There’s no doubt that factors like climate change and pollution are threatening our Earth’s oceans, but it’s never too late to save them. Read on for ways to help save the oceans and reduce plastic pollution. — Global Animal

Photo credit: beezmap.com
“Healthy oceans, healthy planet” is this year’s theme for World Oceans Day. Photo credit: beezmap.com

USA Today, Molly Podlesny

Healthy oceans, healthy planet. That’s the theme for this year’s World Oceans Day.

This unofficial holiday isn’t just about enjoying beaches, but also respecting the earth’s aquatic resources. This year, people and organizations are encouraged to specifically work toward eliminating plastic pollution, according to the World Oceans Day website, an offshoot of The Ocean Project.

A January report from the World Economic Forum and Ellen MacArthur foundation showed that by 2050, there could be more plastic (by weight) than fish in the planet’s oceans. As much as 165 million tons of plastic could be floating around the oceans currently.

Most plastic is not biodegradable, and a vast majority of it is not being recycled effectively, hence the massive amounts being dumped.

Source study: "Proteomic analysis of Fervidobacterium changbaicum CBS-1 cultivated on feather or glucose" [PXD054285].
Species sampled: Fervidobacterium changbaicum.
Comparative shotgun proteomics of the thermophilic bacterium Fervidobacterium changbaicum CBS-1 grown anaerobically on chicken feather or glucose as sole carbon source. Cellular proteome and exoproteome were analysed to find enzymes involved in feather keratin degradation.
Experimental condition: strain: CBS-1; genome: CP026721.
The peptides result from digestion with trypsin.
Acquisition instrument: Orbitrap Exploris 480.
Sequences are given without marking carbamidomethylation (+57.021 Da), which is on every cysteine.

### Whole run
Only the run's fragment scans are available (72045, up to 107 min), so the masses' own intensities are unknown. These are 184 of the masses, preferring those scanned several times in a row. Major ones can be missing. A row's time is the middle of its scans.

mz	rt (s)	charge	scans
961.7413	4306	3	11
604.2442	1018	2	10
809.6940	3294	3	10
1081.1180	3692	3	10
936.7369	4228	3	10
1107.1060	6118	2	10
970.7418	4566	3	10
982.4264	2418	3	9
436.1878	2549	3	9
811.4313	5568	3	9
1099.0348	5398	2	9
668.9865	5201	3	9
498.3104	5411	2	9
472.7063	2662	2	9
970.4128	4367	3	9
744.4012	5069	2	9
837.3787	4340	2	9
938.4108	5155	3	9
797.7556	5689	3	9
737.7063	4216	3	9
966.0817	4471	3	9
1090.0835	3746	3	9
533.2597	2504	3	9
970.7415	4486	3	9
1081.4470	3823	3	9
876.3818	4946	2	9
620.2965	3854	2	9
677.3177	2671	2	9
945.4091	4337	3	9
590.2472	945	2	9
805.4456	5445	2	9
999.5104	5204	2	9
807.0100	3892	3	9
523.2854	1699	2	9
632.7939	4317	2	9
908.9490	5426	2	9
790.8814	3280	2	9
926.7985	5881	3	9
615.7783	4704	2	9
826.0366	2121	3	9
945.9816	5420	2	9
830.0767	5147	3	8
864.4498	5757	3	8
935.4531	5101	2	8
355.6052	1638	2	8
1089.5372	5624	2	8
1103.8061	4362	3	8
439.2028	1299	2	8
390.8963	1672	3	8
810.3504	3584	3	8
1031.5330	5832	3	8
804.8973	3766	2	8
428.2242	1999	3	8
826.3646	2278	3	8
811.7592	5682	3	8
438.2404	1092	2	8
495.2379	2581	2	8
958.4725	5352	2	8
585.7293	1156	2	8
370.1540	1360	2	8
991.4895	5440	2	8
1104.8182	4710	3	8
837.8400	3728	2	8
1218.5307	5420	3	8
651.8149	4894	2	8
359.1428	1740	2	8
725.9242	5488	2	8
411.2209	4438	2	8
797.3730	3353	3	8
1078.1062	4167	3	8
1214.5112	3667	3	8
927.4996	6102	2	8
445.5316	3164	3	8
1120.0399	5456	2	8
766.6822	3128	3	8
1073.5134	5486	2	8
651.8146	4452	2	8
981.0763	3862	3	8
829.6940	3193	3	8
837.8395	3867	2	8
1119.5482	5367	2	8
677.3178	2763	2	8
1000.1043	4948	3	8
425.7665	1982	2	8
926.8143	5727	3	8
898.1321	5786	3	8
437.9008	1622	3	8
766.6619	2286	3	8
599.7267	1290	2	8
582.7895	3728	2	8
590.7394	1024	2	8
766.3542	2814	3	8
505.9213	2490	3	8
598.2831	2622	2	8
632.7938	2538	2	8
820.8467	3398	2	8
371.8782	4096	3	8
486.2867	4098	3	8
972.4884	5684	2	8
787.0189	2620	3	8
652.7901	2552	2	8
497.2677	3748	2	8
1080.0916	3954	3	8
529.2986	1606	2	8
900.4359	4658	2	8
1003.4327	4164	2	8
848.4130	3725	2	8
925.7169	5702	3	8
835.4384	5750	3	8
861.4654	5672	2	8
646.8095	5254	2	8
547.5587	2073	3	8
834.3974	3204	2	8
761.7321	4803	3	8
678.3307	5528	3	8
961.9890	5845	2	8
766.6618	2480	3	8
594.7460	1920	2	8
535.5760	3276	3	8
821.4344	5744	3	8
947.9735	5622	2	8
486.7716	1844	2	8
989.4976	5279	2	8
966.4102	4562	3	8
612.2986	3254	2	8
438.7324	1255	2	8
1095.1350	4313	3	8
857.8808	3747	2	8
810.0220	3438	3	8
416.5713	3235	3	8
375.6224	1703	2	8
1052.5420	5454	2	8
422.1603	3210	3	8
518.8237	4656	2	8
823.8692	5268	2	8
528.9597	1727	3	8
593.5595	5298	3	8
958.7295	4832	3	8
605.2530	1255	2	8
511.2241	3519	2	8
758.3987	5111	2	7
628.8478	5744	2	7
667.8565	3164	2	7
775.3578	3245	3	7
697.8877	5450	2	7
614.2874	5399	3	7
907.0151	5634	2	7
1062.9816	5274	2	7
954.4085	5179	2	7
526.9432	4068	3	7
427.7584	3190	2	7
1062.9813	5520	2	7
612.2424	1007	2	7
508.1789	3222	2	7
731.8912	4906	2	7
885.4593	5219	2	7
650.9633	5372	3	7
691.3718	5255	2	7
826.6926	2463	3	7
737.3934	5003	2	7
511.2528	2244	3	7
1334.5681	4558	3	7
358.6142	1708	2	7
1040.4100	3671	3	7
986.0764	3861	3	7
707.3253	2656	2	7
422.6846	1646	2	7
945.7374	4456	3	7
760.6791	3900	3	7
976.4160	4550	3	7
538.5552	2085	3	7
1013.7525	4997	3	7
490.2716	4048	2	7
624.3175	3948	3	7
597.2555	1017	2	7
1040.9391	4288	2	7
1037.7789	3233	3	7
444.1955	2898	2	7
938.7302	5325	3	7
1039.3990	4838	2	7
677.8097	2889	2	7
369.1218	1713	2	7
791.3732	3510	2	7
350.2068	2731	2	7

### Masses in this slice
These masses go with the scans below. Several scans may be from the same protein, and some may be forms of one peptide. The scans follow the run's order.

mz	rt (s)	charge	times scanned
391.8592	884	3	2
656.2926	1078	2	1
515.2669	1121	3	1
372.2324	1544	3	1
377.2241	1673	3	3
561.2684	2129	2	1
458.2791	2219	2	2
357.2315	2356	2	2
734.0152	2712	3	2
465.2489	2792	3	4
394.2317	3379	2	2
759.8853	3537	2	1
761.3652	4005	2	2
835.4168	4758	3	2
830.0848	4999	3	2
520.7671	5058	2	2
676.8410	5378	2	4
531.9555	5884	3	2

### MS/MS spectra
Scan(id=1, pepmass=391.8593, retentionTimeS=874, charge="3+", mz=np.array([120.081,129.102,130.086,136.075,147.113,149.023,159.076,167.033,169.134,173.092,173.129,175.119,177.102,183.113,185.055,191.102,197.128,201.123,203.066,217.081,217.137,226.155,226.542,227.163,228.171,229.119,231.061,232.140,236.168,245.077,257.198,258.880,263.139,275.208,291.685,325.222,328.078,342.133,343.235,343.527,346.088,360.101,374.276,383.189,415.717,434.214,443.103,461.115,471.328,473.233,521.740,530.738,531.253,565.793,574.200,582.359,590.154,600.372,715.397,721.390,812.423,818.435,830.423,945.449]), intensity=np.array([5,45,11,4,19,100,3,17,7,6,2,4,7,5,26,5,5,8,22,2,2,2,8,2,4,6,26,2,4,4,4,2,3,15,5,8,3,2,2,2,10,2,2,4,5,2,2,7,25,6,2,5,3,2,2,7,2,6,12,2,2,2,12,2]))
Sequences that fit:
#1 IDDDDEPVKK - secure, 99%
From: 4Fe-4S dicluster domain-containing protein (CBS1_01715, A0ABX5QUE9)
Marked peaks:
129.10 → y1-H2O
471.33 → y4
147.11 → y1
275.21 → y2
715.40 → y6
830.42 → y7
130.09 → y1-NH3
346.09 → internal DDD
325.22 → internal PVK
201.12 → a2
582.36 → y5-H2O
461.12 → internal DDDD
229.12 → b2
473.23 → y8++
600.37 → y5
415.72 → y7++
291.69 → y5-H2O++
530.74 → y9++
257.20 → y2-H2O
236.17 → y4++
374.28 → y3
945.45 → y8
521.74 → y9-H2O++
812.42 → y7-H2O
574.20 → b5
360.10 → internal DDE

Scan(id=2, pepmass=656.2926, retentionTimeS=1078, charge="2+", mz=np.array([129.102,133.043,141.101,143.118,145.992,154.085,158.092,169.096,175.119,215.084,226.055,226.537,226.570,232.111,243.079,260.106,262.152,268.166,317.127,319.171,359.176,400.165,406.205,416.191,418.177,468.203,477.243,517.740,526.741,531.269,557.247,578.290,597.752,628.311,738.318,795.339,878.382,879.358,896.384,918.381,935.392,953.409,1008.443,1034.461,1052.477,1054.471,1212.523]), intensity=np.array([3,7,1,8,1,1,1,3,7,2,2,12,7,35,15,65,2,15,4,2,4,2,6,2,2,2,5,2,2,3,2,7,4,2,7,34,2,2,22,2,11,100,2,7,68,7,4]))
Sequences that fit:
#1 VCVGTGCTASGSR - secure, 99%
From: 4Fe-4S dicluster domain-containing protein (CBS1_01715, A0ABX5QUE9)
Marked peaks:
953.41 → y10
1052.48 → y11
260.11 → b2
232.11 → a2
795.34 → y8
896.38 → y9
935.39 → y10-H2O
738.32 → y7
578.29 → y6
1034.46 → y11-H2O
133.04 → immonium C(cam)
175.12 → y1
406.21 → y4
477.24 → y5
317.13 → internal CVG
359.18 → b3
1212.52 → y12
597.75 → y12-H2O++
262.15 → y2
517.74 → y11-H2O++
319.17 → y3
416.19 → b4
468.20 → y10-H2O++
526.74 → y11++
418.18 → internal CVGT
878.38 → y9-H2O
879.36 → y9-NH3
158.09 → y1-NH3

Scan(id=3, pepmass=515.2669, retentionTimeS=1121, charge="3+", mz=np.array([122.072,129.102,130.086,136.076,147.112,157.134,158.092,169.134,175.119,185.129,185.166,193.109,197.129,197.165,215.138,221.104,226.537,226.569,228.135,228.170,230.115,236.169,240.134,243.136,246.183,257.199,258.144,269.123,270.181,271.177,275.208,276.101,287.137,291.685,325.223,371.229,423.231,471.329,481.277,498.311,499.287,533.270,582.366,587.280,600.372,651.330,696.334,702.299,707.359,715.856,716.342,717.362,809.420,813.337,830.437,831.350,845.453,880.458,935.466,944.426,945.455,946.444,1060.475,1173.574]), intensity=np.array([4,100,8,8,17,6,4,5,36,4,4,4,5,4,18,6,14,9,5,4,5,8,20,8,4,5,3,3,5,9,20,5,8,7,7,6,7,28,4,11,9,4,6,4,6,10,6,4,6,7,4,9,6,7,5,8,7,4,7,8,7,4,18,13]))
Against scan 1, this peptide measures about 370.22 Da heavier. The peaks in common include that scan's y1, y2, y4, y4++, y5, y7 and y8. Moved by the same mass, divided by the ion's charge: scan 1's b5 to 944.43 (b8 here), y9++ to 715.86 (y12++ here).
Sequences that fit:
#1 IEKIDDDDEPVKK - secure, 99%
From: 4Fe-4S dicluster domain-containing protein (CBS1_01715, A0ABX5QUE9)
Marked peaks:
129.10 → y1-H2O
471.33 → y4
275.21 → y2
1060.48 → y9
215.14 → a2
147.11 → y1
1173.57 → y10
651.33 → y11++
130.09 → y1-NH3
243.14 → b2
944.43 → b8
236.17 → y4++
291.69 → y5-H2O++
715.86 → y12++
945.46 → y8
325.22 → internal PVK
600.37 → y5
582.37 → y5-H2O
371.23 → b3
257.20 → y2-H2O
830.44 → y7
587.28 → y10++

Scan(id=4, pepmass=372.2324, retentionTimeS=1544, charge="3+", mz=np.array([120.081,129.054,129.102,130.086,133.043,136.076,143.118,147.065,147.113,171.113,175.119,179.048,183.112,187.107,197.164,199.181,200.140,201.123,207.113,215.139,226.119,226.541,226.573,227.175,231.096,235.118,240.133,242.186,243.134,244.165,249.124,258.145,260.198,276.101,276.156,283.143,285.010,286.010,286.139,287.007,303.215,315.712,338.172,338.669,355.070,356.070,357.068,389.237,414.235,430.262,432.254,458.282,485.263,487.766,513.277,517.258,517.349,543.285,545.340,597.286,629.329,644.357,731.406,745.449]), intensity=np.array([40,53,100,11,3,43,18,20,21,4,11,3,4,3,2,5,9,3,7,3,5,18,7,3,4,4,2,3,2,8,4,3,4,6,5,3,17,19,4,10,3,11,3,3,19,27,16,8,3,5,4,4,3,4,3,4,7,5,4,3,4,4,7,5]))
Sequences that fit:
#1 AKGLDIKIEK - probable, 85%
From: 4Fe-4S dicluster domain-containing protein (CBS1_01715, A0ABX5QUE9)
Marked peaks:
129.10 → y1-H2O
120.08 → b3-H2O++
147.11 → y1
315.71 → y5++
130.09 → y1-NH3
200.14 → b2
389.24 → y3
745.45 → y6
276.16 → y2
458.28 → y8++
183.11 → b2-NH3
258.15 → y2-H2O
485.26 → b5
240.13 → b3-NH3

A seal trapped in plastic. Photo Credit: Nels Israelson
By 2050, there could be more plastic (by weight) than fish in the planet’s oceans. Photo Credit: Nels Israelson

Here are some ways to cut down on the volume of plastic waste:

1. Buy beer

One brewery in Florida has taken the theme to heart by creating six-pack packaging edible to animals on land and sea. Often, animals can choke or get stuck in the plastic rings that hold the tops of beer and soda cans together, but Saltwater Brewery’s rings are not only biodegradable but can actually be consumed.

2. Drink water differently

Garbage, mostly plastic floating in the hundreds of miles long ocean junkyard suitably named "The Great Pacific Garbage Patch." Photo Credit: Scripps Institution of Oceanography via National Geographic News
Garbage, mostly plastic floating in the hundreds of miles long ocean junkyard suitably named “The Great Pacific Garbage Patch.” Photo Credit: Scripps Institution of Oceanography